Having these data points is what really allows us to continue building on our foundational taxonomy management module to visualize learner performance, identify learners who might be struggling, and at which outcome or objective they're struggling with. That's obviously another piece that people ask for is to be able to visually see that data, to be able to do what we just talked about with the cross tagging, etc. We plan to leverage that capability to integrate with content providers such as Osmosis, for example, so that we can serve content to learners based on their performance on an outcome or objective or patient presentation, as an example, and then be able to pull in content that might be beneficial for them to help supplement their education in those areas where maybe they need some help. 


So, that's the key point to make is that we've laid the foundation for us to now pull the data points to visualize learner performance via that concept map I talked about, and that, I believe, is the first of its kind in this space. I haven't seen anything like it before in my last twenty years. That will allow for all levels of users within VidaNova to be able to see and understand entire curricular framework and their overall performance within the program while also being able to drill down to those most granular levels to really focus in on their performance in those specific areas. That's the goal really is to ensure educators, learners can see where improvements can be made with ease. That was probably a long-winded answer to your question.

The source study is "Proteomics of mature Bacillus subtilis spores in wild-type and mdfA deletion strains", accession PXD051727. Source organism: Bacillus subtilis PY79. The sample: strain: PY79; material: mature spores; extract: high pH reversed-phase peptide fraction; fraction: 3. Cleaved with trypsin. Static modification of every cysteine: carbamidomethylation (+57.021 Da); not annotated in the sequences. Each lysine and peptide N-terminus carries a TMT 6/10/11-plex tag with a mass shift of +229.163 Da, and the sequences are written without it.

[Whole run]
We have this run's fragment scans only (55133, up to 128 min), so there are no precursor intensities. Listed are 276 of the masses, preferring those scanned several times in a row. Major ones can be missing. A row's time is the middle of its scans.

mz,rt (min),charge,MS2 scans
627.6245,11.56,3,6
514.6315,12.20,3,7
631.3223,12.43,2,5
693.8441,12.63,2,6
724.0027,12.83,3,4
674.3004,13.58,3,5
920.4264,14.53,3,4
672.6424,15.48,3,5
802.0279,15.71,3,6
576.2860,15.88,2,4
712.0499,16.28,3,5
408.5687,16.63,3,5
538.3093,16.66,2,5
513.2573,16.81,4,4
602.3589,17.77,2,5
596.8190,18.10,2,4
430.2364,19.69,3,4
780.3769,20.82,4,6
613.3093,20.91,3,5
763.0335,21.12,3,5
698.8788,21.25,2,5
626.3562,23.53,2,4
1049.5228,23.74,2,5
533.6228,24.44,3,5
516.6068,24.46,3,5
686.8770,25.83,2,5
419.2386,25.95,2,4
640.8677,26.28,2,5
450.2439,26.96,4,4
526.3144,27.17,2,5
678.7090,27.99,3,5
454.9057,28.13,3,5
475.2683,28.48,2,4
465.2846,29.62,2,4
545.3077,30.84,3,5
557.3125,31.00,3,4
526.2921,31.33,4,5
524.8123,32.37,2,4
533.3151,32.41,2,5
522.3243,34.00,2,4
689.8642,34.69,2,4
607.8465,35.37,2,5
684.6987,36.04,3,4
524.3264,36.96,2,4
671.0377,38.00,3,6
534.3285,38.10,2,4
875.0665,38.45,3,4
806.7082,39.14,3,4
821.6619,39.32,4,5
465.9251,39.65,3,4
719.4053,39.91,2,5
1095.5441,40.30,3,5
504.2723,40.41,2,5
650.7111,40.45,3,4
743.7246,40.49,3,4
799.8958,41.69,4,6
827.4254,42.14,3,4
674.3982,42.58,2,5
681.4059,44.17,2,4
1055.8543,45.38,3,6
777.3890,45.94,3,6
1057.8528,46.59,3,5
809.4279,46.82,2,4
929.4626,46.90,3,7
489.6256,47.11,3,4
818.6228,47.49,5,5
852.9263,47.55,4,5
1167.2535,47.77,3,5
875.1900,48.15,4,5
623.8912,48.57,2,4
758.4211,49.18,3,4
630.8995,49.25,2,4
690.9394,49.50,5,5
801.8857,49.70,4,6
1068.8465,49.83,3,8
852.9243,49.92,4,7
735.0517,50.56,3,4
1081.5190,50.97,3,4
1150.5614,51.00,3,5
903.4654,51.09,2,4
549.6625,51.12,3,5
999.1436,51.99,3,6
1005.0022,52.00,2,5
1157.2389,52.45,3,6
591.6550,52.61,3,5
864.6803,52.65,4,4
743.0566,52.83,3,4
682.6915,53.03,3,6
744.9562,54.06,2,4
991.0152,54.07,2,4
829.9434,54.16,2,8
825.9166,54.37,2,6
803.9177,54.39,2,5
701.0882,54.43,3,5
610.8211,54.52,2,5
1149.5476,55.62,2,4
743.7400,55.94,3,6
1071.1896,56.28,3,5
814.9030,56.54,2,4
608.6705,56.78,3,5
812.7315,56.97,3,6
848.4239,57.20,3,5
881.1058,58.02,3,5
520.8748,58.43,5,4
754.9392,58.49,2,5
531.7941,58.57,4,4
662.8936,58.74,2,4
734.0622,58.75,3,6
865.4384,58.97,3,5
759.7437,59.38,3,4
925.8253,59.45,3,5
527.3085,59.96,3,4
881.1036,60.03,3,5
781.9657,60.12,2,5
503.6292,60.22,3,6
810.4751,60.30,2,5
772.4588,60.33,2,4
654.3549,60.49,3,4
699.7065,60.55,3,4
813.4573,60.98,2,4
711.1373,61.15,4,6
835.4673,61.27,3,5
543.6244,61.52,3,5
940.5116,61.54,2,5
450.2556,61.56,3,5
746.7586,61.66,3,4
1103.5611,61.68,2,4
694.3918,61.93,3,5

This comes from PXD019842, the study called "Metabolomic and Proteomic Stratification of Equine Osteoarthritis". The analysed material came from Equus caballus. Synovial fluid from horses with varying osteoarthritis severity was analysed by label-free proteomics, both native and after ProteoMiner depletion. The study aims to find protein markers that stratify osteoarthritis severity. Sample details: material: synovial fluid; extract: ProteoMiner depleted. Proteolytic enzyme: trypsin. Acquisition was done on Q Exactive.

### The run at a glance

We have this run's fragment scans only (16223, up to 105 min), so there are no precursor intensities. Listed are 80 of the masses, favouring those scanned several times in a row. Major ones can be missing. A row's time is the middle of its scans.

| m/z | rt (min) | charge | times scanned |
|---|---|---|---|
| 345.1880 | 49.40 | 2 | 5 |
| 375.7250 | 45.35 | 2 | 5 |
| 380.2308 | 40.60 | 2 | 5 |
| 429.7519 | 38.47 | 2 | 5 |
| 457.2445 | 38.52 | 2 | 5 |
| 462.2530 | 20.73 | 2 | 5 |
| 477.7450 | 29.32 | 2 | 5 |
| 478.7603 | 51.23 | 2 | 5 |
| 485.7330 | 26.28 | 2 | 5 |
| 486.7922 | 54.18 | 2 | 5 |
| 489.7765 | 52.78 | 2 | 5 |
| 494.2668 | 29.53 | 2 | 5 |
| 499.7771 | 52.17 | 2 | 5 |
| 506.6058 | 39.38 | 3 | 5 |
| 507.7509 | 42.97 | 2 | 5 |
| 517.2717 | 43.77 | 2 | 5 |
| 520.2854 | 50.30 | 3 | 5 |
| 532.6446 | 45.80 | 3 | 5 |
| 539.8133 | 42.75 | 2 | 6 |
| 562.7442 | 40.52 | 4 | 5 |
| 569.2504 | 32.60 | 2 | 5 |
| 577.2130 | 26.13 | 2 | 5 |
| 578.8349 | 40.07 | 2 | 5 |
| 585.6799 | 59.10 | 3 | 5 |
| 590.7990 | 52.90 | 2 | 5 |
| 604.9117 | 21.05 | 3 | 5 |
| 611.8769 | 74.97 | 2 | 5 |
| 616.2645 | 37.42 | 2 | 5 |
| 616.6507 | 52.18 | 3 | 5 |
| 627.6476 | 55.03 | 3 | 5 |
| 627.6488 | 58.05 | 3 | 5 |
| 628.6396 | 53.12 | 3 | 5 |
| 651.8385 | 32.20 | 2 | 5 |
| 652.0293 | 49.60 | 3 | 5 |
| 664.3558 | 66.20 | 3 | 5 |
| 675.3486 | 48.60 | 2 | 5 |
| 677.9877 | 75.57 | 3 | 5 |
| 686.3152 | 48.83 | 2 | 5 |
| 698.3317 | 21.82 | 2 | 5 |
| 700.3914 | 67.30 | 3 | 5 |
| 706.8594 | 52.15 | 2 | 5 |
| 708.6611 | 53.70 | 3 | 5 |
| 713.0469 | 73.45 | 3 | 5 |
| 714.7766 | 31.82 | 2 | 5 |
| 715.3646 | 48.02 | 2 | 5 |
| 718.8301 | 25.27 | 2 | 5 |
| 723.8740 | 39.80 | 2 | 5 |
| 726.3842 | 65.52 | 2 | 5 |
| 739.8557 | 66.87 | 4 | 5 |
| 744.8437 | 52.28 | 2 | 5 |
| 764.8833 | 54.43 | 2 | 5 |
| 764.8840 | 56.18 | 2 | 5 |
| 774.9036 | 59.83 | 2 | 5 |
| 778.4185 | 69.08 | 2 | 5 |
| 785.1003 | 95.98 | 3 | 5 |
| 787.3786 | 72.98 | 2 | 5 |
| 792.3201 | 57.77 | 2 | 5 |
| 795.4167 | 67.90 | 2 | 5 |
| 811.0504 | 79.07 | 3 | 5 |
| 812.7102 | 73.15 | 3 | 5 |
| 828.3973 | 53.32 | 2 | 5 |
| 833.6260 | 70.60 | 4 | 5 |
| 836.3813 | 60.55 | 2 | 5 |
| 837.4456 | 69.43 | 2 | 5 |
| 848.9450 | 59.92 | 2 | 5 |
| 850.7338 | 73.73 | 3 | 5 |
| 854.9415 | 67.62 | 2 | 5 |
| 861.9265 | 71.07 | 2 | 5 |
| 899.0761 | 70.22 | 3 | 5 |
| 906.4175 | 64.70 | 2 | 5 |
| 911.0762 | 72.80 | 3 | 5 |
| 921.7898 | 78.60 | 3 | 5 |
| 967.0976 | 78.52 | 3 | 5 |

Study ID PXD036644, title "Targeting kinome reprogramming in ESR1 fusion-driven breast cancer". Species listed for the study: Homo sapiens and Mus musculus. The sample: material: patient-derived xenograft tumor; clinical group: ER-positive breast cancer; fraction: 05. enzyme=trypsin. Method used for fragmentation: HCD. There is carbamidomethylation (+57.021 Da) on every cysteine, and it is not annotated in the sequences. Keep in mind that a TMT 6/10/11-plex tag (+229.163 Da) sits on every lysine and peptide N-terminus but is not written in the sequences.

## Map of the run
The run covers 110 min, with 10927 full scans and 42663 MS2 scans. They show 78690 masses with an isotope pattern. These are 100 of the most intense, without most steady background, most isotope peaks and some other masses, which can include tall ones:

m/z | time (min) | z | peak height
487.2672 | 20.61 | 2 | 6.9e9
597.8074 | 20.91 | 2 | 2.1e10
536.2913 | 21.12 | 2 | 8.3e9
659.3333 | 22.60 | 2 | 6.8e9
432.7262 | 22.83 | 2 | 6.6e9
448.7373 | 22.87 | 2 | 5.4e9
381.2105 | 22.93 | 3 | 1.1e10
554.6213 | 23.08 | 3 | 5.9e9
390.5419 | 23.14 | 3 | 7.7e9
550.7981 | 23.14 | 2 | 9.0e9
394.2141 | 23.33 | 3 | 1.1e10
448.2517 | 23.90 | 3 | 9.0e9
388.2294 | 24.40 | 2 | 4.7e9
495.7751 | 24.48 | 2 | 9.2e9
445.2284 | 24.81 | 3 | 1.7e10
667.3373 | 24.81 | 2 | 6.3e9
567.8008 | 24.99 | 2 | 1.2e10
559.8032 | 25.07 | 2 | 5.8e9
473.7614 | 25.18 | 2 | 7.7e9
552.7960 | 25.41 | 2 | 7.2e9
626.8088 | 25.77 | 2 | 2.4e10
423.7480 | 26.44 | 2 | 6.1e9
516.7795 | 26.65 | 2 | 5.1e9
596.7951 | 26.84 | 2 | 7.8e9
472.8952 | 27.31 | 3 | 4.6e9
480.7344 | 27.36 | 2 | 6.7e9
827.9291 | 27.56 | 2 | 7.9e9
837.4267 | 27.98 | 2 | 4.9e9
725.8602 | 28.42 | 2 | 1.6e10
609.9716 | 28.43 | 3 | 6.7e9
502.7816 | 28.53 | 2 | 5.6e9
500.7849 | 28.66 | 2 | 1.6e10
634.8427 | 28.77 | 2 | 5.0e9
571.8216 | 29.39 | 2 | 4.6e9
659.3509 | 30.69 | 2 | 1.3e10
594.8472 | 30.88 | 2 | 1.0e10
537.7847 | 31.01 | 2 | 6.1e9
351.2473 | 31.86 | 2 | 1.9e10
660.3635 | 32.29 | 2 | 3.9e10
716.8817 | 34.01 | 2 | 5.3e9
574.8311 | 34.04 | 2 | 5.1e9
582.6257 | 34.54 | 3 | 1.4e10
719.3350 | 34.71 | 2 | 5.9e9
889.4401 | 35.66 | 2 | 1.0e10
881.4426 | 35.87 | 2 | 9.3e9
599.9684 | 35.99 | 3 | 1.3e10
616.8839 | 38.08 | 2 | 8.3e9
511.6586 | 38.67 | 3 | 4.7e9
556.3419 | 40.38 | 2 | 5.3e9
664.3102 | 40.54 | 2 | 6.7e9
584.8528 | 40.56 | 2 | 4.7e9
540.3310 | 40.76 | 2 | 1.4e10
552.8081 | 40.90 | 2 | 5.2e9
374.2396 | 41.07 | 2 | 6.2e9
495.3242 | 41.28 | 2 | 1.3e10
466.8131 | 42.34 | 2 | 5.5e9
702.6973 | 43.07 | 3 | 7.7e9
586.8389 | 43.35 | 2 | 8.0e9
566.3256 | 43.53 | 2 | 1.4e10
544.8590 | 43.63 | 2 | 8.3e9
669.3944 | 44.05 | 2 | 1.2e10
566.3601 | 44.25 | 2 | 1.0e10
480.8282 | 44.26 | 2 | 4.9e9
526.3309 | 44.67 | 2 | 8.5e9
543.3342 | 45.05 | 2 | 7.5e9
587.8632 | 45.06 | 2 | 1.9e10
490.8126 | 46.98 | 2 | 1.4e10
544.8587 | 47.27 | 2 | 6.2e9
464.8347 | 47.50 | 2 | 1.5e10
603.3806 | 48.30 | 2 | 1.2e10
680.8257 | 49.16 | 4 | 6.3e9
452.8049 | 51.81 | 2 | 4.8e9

Derek: No, that's very helpful. I mean, that's something we focus on quite a bit, too, at Osmosis. Maybe you can talk a little bit about how the systems can talk to each other. That's always a challenge in these environments where schools may have three or four different platforms and there might be multiple logins. The data is not necessarily shared and often faculty and administrators and even students can get very frustrated by the complexity of having those multiple systems. What are you trying to do at Fenix Alma to resolve that frustration?